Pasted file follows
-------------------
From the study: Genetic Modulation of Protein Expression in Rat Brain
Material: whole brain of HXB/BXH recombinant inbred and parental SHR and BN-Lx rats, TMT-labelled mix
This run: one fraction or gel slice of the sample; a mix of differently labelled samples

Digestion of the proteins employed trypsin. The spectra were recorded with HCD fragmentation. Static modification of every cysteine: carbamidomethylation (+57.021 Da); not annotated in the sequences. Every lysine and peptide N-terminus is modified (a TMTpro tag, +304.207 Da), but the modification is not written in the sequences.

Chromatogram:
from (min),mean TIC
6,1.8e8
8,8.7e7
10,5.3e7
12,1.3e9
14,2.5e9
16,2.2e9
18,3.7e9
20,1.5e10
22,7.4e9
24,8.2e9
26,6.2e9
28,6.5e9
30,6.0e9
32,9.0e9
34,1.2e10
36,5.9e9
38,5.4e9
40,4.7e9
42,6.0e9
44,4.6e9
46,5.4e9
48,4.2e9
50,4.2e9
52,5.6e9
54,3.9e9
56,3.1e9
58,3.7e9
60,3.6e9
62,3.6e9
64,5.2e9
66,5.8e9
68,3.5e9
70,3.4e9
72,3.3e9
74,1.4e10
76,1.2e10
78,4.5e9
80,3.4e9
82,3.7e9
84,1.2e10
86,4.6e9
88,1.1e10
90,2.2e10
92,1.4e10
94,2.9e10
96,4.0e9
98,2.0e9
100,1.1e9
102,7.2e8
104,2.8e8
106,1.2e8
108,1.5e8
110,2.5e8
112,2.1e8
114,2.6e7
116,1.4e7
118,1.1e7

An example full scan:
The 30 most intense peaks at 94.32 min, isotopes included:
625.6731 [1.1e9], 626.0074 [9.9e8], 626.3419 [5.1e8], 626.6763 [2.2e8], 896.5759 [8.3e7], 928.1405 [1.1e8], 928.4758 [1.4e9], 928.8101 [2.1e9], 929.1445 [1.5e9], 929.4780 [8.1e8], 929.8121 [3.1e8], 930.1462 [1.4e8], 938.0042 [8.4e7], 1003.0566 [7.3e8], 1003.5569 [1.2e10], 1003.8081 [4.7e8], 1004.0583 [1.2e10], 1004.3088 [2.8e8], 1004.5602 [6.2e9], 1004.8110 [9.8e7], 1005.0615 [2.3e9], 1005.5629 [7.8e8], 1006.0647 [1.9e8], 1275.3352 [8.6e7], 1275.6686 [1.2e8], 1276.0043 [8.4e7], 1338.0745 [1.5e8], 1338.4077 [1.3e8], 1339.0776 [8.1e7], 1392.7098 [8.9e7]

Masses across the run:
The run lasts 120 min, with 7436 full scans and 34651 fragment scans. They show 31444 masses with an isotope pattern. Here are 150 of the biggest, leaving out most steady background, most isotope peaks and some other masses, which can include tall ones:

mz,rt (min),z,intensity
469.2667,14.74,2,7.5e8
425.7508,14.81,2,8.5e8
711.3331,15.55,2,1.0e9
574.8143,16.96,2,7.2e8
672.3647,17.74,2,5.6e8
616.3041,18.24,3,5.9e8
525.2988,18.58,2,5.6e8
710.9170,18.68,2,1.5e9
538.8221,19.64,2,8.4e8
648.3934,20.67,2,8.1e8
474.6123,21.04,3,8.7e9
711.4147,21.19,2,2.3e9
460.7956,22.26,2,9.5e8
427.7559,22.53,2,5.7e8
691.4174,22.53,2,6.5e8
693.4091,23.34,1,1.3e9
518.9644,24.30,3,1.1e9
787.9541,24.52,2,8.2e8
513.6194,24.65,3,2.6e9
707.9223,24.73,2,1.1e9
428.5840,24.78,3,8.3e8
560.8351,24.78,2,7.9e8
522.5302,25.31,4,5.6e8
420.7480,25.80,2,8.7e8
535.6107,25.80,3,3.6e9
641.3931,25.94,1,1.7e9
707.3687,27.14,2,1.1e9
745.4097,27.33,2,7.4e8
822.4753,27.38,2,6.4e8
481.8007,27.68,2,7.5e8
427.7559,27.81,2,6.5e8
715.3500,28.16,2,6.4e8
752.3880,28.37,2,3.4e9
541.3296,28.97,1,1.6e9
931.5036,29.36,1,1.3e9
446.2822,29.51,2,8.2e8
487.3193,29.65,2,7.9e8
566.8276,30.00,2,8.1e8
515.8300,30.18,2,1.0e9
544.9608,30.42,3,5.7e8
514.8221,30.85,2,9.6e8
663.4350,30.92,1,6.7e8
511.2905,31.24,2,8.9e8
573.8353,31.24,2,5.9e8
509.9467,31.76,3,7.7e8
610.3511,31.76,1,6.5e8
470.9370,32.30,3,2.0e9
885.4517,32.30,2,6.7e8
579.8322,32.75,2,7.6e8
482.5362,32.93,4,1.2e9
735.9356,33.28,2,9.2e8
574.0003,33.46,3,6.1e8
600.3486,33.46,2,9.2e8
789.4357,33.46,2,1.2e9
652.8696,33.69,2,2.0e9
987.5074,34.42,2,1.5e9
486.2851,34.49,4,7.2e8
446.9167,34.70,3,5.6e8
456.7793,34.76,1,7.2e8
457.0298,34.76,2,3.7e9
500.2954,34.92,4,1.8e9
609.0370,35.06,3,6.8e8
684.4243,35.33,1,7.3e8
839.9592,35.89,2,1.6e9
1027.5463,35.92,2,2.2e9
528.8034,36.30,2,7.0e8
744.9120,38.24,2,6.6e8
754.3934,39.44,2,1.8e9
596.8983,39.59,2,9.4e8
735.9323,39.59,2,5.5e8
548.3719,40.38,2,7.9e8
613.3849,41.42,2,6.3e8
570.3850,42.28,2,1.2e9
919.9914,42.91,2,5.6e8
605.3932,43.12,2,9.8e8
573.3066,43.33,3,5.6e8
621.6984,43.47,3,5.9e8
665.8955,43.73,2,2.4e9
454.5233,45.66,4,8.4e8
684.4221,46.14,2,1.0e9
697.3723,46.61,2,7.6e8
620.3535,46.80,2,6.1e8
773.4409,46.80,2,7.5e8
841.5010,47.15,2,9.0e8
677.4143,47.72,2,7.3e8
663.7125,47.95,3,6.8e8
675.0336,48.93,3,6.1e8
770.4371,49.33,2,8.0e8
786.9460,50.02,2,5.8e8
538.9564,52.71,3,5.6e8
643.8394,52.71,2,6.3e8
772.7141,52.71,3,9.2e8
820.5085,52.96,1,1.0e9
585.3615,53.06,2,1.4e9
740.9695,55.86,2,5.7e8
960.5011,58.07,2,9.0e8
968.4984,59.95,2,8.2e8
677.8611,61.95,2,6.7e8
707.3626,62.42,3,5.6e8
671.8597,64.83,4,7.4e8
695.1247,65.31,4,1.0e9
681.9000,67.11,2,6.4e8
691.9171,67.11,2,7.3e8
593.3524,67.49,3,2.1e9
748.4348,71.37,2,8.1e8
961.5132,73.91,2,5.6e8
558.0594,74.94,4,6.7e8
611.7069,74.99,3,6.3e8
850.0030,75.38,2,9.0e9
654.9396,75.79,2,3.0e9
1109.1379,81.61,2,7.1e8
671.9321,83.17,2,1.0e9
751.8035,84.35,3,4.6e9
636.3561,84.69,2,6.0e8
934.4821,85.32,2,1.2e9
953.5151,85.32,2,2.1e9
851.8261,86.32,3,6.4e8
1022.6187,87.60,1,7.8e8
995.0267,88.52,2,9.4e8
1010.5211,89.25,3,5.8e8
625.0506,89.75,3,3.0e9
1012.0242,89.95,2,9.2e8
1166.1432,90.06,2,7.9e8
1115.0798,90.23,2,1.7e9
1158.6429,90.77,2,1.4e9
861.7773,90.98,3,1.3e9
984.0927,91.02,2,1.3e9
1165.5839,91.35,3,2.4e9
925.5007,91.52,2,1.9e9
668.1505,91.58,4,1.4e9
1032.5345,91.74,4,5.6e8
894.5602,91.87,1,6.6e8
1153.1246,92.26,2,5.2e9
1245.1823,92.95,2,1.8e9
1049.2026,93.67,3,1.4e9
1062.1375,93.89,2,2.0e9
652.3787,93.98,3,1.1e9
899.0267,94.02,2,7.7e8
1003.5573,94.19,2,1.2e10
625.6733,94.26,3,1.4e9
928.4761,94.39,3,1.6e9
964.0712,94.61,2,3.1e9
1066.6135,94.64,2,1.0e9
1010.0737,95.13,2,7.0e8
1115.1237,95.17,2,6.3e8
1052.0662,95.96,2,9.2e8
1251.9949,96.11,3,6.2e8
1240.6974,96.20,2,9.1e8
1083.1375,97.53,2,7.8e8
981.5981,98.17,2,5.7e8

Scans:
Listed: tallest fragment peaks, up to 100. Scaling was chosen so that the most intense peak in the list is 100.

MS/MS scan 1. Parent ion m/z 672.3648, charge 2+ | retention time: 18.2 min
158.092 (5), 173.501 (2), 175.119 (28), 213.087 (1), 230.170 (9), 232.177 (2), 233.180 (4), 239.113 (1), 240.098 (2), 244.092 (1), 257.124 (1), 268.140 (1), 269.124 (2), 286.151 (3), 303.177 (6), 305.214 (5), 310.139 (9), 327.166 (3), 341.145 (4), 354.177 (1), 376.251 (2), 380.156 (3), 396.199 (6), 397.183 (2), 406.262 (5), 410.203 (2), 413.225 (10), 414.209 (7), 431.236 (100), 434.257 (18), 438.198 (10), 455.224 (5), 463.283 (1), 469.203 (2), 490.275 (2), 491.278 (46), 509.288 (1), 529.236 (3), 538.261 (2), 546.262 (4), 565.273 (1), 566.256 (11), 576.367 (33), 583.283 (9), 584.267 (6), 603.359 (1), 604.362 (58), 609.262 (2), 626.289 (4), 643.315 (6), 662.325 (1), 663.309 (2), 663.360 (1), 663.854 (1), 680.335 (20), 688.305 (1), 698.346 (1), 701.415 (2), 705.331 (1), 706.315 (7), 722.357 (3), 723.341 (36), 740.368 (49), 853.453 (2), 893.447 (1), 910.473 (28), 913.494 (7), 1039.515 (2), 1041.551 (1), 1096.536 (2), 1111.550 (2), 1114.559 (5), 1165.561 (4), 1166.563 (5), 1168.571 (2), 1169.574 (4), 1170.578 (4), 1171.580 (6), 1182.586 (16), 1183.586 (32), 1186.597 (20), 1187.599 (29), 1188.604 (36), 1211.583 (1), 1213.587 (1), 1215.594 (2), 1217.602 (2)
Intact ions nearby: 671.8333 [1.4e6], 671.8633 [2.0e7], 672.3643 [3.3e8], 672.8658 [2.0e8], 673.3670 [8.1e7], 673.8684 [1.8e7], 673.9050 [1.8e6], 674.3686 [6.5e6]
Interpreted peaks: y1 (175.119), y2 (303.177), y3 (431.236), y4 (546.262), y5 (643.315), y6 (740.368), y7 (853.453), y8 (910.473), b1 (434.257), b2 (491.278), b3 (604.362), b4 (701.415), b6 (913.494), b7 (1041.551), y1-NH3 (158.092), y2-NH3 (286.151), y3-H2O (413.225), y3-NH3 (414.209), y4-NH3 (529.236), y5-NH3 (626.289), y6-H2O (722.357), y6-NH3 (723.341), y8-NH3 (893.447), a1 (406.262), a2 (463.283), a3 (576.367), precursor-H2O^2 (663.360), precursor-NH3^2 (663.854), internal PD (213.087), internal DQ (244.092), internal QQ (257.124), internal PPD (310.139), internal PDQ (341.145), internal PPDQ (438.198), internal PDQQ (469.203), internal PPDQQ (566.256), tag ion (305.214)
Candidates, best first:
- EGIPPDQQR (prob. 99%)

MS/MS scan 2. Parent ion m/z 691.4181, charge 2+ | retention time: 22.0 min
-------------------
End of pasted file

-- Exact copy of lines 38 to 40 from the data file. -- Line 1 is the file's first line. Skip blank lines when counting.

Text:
68,3.5e9
70,3.4e9
72,3.3e9